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Let $\phi:X\rightarrow \mathbb{P}^1$ be a fibered Calabi-Yau threefold with a general fiber $F$. The following are known

  1. $\phi=\Phi_{mF}$ for some $m\in \mathbb{N}$, where $\Phi_D$ stands for the map associated to the complete linear system |D|.
  2. The fiber $F$ is either abelian or K3 surface.

How can one prove the above facts?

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This should follow from the adjunction formula $K_{X} = K_{X/\mathbf P^1} + \phi^\ast K_{\mathbf P^1}$, the fact that $K_{\mathbf P^1} = \mathcal{O}_{\mathbf P^1}(-2)$ and the classification of surfaces with trivial canonical sheaf. –  Ari Feb 6 '13 at 23:59
    
Ariyan: I think perhaps it's clearer if one writes the more standard adjunction formula: $K_F=(K_X+F)_{|F}$. Since the fibres over 2 distinct points of $\mathbf{P}^1$ are linearly equivalent, we get $F_{|F}=O_F$, and then use classification of surfaces as you say. –  Artie Prendergast-Smith Feb 7 '13 at 16:10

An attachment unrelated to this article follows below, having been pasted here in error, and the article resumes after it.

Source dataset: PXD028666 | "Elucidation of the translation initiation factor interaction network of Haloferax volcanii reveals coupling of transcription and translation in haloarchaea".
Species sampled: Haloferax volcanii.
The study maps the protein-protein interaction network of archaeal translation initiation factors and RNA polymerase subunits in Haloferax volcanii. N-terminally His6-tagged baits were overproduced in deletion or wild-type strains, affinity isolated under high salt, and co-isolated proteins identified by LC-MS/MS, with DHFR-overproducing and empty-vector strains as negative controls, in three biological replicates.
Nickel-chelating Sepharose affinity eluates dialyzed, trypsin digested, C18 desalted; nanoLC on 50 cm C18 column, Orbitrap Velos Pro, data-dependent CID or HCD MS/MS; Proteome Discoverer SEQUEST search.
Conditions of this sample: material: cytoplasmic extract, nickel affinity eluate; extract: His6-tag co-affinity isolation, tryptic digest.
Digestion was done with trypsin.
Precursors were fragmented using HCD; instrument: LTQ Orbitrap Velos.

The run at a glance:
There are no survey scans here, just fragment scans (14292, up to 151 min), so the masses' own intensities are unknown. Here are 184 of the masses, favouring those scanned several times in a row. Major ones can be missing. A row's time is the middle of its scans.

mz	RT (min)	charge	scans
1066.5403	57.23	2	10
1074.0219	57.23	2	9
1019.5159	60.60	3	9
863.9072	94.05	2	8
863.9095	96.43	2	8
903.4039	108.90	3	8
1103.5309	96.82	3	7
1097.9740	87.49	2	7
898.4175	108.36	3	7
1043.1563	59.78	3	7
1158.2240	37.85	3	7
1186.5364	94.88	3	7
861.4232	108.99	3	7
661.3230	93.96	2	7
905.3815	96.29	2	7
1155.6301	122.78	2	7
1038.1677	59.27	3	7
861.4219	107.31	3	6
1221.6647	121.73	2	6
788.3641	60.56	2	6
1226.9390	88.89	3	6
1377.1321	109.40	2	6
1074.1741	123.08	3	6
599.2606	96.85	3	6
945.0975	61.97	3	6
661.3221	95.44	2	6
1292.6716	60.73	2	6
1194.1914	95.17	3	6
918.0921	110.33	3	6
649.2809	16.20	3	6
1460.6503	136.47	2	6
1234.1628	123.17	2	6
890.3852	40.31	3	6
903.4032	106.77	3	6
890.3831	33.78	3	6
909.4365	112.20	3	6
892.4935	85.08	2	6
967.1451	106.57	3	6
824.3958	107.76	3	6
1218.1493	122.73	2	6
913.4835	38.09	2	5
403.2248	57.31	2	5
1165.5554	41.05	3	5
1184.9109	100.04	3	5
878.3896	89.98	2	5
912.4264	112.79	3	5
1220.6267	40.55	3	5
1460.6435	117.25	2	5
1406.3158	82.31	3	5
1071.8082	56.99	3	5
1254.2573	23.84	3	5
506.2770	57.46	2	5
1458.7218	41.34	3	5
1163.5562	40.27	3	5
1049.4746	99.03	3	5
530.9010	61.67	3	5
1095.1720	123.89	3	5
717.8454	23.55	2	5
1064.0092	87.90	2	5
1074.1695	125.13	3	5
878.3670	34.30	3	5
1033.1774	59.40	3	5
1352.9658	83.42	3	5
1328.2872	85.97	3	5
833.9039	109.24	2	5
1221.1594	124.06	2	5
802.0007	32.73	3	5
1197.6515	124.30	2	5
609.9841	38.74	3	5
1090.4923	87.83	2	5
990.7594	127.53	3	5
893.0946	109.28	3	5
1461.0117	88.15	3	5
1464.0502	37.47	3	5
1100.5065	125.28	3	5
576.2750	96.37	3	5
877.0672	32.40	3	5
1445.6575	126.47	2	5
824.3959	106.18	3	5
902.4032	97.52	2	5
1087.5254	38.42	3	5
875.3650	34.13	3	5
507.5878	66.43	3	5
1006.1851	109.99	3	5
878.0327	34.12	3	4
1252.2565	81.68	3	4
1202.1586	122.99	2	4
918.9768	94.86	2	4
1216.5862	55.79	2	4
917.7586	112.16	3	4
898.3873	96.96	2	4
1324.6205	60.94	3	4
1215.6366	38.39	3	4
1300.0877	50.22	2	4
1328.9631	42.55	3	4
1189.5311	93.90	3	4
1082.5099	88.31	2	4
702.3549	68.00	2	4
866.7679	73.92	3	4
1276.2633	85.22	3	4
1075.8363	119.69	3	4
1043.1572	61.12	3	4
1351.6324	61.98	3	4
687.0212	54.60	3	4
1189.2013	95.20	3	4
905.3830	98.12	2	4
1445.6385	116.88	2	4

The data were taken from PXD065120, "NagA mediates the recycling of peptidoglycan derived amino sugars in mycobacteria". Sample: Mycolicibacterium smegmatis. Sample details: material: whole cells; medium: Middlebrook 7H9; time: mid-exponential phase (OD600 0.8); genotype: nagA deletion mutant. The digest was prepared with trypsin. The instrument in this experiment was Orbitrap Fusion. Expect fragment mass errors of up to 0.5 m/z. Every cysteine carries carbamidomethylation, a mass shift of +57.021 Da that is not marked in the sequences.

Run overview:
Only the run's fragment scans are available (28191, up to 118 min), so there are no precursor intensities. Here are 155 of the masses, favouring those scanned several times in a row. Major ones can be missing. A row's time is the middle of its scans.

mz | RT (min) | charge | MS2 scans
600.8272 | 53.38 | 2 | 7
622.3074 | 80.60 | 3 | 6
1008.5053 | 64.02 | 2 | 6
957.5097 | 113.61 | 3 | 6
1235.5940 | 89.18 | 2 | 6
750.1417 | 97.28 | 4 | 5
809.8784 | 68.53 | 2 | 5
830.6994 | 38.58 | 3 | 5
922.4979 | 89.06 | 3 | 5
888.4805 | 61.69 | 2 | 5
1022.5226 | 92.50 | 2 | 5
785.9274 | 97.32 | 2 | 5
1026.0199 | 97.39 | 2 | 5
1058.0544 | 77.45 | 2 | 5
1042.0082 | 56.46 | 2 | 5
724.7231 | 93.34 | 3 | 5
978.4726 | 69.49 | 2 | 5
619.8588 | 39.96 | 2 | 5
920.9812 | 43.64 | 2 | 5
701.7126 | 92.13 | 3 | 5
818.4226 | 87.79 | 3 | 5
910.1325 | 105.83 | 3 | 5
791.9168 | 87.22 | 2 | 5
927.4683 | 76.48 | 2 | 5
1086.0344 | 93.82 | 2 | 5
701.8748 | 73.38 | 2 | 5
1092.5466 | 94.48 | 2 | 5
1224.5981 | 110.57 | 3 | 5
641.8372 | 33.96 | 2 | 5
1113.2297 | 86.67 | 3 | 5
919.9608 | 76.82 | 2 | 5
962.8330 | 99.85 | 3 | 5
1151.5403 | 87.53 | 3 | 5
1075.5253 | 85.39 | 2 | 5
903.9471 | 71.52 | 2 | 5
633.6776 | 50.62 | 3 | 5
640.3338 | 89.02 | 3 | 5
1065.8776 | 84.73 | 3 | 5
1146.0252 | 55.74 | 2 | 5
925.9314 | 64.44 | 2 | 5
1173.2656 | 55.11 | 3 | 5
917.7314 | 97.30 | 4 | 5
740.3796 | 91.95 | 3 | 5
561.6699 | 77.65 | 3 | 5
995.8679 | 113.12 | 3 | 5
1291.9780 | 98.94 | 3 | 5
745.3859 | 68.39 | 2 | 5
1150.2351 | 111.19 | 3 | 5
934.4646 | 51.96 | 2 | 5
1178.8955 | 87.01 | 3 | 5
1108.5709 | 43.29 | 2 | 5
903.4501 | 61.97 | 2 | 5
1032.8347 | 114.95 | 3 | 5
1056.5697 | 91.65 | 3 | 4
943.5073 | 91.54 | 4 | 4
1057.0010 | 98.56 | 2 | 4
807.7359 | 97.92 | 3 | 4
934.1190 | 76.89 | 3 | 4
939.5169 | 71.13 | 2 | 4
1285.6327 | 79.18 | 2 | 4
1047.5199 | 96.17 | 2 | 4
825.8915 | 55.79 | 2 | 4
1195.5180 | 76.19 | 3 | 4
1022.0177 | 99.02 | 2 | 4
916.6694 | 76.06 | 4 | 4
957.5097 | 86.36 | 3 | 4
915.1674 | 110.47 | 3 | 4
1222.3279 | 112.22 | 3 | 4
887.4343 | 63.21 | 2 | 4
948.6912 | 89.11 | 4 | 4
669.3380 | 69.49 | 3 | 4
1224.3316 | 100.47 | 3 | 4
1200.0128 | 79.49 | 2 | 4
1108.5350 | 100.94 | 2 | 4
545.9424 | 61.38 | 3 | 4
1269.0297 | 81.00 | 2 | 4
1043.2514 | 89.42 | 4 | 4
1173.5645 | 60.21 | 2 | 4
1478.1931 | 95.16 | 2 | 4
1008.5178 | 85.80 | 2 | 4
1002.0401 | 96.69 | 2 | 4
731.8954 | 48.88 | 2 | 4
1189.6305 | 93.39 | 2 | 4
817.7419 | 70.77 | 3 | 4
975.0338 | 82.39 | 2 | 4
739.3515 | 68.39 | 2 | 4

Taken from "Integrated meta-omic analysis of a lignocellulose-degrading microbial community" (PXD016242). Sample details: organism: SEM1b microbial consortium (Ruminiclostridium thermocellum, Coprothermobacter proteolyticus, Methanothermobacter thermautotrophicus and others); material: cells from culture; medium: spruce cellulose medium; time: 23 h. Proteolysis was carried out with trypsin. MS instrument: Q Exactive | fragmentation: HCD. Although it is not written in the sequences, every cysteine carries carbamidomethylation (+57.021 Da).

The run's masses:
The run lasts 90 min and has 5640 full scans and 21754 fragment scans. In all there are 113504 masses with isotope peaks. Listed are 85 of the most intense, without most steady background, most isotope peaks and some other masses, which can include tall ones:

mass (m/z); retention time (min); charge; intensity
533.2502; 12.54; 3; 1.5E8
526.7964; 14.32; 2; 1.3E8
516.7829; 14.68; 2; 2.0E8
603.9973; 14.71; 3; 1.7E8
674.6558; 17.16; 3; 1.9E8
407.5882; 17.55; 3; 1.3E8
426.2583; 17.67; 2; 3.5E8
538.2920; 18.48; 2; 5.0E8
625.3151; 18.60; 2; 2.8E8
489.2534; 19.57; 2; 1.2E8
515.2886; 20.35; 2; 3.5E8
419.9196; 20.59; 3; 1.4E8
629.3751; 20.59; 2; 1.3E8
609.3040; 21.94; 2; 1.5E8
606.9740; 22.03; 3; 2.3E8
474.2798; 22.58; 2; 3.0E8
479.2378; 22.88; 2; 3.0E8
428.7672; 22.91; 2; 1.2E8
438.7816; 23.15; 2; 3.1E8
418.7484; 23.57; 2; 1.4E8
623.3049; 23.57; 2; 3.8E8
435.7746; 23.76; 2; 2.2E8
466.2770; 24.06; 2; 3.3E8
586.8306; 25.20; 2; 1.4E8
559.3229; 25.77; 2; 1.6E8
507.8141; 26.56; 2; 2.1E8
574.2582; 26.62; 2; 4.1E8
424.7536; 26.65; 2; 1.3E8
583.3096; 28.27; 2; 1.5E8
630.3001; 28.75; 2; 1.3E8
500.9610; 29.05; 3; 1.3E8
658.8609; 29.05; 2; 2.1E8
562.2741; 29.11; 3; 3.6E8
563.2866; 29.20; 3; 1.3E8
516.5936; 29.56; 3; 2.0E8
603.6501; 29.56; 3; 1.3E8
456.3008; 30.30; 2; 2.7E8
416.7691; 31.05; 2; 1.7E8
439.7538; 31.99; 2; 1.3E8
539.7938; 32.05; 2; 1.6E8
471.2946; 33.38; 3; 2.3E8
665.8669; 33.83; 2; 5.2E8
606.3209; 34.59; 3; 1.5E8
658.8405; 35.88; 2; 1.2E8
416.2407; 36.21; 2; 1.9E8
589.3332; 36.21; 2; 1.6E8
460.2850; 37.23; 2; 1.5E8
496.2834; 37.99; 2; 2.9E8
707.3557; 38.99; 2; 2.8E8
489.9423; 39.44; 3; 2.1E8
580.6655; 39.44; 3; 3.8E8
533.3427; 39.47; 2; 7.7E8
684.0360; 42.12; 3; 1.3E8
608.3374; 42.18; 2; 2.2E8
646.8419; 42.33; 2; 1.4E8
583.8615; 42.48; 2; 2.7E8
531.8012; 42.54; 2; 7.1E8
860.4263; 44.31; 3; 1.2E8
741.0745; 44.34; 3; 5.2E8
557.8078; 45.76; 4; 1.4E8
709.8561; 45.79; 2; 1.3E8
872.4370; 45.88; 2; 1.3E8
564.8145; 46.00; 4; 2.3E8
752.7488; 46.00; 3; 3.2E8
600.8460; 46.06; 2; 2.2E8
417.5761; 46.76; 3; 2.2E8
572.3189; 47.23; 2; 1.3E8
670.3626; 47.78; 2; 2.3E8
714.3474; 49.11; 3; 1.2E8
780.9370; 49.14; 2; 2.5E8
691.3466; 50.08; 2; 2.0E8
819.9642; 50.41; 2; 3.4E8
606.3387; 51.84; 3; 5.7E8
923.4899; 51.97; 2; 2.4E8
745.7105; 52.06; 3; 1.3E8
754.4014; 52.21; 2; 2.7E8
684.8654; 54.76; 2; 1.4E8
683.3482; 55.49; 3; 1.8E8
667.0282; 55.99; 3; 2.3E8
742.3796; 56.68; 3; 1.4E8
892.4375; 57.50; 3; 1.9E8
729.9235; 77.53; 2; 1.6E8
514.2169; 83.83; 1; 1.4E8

I agree that it's clearer. Forgive me if I'm wrong, but I think from your explanation it also follows that if $f:X\to \mathbf P^1$ is a flat projective morphism with $K_X$ trivial, then the canonical sheaf of the trivial fibre of $f$ is trivial. This is a slight generalization of the result Zheng is asking about. –  Ari Feb 7 '13 at 17:18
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The other comments have already answered part 2. Part 1 is even easier. By taking Stein factorization and since $h^(O_X)=0$, we get a map $X\to\mathbb{P}^1\to\mathbb{P}^1$, where the composite is your original map. Thus, if $G$ is a general fiber of the first, then $G$ is irreducible and the map you started with is given by a sublinear system of $|mG|$. One has an exact sequence, $0\to O_X\to O_X(G)\to O_G(G)=O_G\to 0$. Since $H^1(O_X)=0$, we get that $h^0(O_X(G))=2$ and it is base point free giving the above map. Easy o see that $h^0(mG)=h^0(F)=2$. –  Mohan Feb 7 '13 at 19:44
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Ariyan: Right, all you need to use is that K_X is trivial. (I guess you meant to say "general fibre" instead of "trivial fibre".) By the way, notice that flatness of such a morphism is automatic in this case as long as X is irreducible Cohen-Macaulay (which it should be for the question to make sense anyway). Also, a bit more generally, if we had some smooth curve of genus g instead of P^1, the same argument would show that K_F is torsion (of order at most 2g). –  Artie Prendergast-Smith Feb 7 '13 at 20:38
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